Last month we started a blog series on mealtime challenges in children with autism. In continuing with this series, here is some more information on making mealtime a more positive experience:
Making Meal Time Fun!
How many of your kids grimace each time you go to wipe their face? Pat, Pat, Pat is an engaging face wiping technique to increase oral motor awareness, decrease facial over-responsivity and decrease aversion and stimulation to the facial muscles.
Pat, Pat, Pat
- Apply firm pressure with a rolled up wash cloth. Do symmetrically on both sides of the face.
- Pat three times from check bone to corner of the mouth (“Pat, Pat, Pat)
- Press and swipe top lip down (“lip down”)
- Press and push bottom lip up(“chin up”)
- Firmly press washcloth to lips (“kiss”)
- Complete two times
Click this link for a video demonstration…Pat,pat,pat
We have started implementing this strategy with many of our LCA kids and they seem to catch on to the rhyme quickly and enjoy incorporating it into their meal time routine.
The Importance of Toothbrushing!
Tooth brushing happens every day!! Often times getting a child to brush their teeth seems to take a lot of effort and we just want to get the job done. There are some things we can do to reduce the effort required. If tooth brushing happens in the same pattern every time, your child can begin to tolerate and even enjoy the experience. Incorporating songs and silliness around tooth brushing helps the child “buy in” to the activity.
We learned that you don’t even need to use toothpaste; the most important part of brushing teeth is actually brushing the gums!!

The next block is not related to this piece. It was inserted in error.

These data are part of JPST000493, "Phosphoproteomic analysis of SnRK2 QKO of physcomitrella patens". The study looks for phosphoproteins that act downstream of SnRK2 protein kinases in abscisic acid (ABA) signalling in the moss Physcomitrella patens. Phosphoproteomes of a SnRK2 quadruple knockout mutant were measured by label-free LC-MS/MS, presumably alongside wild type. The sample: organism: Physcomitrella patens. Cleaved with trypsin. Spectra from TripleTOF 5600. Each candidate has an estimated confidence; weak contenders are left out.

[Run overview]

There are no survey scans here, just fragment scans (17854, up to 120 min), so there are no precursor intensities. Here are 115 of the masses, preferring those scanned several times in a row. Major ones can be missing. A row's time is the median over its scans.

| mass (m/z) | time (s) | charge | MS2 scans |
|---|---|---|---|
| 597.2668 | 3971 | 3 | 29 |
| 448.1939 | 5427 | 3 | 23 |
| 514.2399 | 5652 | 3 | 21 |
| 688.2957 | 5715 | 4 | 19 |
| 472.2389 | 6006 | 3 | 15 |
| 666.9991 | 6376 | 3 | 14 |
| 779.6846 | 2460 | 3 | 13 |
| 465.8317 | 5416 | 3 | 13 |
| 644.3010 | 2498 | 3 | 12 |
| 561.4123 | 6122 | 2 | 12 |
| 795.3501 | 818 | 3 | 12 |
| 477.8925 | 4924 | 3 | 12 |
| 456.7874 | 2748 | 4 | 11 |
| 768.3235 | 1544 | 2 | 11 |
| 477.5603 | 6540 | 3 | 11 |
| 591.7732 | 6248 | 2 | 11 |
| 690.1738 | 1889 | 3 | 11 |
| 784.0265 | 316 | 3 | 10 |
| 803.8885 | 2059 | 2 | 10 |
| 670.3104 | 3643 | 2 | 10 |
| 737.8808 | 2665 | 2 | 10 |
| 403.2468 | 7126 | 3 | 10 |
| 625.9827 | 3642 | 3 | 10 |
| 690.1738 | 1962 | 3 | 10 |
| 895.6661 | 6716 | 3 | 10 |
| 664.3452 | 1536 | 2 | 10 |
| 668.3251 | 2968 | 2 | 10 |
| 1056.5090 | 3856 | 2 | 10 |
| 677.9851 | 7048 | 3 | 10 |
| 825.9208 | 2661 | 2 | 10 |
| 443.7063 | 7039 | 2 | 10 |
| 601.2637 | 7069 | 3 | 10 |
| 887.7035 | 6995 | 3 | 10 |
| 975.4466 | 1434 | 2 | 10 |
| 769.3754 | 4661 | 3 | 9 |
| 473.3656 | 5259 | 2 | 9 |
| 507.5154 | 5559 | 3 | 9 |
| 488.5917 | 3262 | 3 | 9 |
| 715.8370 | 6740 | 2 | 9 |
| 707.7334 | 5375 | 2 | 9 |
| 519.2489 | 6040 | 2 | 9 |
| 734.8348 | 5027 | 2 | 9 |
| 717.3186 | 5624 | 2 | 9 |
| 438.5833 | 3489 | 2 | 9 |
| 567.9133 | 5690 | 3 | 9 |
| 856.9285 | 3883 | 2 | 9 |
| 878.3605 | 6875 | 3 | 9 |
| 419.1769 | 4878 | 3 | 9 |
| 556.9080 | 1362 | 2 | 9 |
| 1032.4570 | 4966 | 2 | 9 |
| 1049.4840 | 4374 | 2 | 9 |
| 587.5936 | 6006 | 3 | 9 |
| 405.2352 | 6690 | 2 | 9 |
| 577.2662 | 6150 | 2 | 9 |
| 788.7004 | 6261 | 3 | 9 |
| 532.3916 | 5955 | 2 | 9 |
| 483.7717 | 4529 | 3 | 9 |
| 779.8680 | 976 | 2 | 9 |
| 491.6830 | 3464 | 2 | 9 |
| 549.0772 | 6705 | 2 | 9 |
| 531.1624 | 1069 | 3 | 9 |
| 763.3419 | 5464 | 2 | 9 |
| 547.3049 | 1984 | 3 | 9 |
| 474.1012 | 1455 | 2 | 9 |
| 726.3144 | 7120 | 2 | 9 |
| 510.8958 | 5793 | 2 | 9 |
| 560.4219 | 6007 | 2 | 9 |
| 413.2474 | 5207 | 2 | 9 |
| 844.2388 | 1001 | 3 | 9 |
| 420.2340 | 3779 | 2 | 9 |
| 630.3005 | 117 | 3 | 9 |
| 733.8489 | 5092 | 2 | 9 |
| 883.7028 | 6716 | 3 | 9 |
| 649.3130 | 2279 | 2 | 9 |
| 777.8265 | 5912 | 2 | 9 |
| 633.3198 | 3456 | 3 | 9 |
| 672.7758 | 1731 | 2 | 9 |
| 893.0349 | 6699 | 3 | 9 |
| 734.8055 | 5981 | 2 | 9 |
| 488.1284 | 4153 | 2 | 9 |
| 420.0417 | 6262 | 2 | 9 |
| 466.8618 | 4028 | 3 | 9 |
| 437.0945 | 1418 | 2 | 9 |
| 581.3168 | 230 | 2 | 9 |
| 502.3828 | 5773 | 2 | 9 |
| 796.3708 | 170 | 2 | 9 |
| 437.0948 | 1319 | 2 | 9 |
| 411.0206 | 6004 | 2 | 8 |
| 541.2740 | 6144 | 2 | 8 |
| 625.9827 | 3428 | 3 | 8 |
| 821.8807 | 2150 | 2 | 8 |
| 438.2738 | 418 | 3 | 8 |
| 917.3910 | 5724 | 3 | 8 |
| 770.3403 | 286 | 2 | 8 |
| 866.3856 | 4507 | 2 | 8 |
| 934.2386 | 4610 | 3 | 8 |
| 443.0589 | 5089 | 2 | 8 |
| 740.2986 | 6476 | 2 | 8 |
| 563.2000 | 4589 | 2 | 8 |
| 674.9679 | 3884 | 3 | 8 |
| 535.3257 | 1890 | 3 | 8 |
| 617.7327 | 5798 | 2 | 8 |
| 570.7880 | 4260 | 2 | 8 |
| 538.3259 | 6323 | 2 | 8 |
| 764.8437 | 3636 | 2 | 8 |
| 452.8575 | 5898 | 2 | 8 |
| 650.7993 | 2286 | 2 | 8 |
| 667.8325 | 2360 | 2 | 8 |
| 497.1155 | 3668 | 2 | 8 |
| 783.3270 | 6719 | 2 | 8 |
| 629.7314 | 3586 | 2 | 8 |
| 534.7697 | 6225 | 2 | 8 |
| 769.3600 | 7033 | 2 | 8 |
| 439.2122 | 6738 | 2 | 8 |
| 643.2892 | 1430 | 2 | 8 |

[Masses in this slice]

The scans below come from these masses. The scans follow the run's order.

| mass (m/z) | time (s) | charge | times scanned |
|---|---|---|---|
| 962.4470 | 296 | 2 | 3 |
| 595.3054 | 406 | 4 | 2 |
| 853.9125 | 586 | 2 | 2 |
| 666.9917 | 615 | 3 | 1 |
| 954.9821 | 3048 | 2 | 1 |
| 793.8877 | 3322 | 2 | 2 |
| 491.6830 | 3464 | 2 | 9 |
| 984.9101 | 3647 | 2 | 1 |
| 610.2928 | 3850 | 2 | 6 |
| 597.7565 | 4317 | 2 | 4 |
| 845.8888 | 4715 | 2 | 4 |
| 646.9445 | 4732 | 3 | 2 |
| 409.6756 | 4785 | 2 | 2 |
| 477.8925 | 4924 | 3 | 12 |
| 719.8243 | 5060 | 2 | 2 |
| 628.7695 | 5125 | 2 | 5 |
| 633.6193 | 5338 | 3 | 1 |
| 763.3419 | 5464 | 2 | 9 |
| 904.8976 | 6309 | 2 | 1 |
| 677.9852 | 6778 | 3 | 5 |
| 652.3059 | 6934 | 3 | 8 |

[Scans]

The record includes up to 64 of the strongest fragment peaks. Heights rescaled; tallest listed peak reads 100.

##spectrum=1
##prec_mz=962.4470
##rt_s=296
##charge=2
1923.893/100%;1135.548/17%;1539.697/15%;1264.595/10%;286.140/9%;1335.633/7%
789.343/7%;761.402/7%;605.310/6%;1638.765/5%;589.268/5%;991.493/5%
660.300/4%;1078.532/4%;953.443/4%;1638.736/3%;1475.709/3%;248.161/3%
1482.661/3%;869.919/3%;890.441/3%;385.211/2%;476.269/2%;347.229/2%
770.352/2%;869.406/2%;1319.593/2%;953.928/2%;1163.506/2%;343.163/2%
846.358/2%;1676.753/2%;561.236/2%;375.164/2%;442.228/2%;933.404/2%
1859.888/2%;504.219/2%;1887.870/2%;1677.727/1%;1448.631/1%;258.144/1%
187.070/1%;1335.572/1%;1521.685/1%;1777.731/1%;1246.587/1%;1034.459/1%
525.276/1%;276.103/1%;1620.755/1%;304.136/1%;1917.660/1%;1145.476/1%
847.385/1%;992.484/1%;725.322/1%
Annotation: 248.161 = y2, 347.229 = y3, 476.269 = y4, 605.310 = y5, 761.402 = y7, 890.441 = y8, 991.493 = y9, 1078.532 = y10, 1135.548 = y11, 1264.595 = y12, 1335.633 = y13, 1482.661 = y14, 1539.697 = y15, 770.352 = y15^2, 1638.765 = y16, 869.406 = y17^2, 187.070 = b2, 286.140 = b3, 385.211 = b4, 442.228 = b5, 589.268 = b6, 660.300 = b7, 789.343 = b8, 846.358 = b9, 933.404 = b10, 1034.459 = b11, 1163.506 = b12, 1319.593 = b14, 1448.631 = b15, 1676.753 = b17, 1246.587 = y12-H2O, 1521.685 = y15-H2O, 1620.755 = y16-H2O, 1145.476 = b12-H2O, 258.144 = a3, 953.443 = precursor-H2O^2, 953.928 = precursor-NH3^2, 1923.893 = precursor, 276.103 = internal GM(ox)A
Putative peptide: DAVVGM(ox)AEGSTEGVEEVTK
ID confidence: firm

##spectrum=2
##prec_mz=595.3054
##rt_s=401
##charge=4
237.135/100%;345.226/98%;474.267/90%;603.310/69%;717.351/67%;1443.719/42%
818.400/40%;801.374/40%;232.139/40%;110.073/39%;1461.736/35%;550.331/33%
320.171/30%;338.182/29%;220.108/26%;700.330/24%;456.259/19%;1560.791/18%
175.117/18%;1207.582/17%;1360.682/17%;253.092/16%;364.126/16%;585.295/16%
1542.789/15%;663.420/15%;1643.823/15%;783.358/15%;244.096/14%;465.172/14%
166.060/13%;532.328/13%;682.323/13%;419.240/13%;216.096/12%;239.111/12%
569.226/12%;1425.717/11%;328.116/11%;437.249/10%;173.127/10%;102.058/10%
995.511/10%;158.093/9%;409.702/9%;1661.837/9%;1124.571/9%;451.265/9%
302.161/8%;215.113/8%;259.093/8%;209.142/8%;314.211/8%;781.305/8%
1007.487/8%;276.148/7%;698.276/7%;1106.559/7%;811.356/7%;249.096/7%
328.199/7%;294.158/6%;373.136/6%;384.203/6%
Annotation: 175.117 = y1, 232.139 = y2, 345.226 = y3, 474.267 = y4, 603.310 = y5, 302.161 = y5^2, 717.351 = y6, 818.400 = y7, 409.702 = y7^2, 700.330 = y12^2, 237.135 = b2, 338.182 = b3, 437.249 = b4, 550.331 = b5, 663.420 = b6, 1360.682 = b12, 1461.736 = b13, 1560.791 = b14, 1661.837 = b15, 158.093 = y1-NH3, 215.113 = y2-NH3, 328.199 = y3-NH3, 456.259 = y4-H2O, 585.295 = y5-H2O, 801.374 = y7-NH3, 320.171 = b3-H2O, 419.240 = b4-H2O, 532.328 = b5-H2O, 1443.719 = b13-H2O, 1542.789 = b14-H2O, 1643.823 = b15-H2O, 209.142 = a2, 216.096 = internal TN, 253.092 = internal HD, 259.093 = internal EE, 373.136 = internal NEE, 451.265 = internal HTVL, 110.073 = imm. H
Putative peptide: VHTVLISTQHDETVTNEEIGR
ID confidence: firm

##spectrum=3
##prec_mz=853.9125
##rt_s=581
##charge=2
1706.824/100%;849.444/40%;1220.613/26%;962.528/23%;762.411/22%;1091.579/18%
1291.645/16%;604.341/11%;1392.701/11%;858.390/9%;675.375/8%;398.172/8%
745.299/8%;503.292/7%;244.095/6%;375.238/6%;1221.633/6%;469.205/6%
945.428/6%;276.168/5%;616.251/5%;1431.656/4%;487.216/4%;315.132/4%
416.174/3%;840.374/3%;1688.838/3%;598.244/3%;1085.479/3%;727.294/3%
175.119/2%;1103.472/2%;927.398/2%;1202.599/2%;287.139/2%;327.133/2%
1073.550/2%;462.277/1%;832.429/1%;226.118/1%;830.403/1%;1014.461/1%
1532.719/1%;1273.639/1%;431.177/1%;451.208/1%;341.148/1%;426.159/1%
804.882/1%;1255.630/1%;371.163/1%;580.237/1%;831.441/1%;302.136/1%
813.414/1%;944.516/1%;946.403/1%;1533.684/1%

One of the benefits of a tooth brushing routine is increased awareness to help with organization of the tongue, lips, and teeth for motor planning, which is necessary for speaking and eating. Improvement in organization is shown by your child demonstrating decreased sensitivity to touch which makes it easier for them to try new foods. Additionally, it reduces drooling, which also benefits speech.
Learning through Exploration
Parents of picky eaters want nothing more than to have their children eating a wider variety of food. However this only comes through practice, often over time. Remember the process of introducing new foods to a baby? We introduce foods one at a time gradually as they become more proficient at eating. There are a variety of reasons a child can avoid foods such as texture, temperature and color and we must take this into account when working with our kids.
It is developmentally expected and socially accepted for babies to explore food through food play (just like a child eating their first piece of birthday cake)…. with our kids who have sensory difficulties around food, we have to make food safe and fun!! This means that we can’t expect them to eat everything on their plate. We have to allow kids to be comfortable with how a food smells, how it feels, how it looks, and how it tastes, before expecting them to eat it. This level of comfort is achieved through food exploration. Remember to try and make food a positive experience. It’s ok for kids to get messy…. and adults too. Make it a positive family meal time experience.
As part of Autism Awareness Month, LCA is hosting a Food and Nutrition Night on April 19th from 5:30-7:30. We will be giving short presentations throughout the night and will be available to answer any questions that you may have. It’ll be an opportunity to learn more about the topics that we have covered and more. We will also have Janey Yoo, a Registered Dietician and Family Nutritional Counselor. She has experience working with families who have children with Autism and will be discussing common nutritional needs for children. We look forward to seeing you. Stop by the front desk to RSVP.
Check back for more on our feeding series in the future.
Written by Shana Speer, OTD, OTR/L and Lyndsey Aston, MA, SLP-CF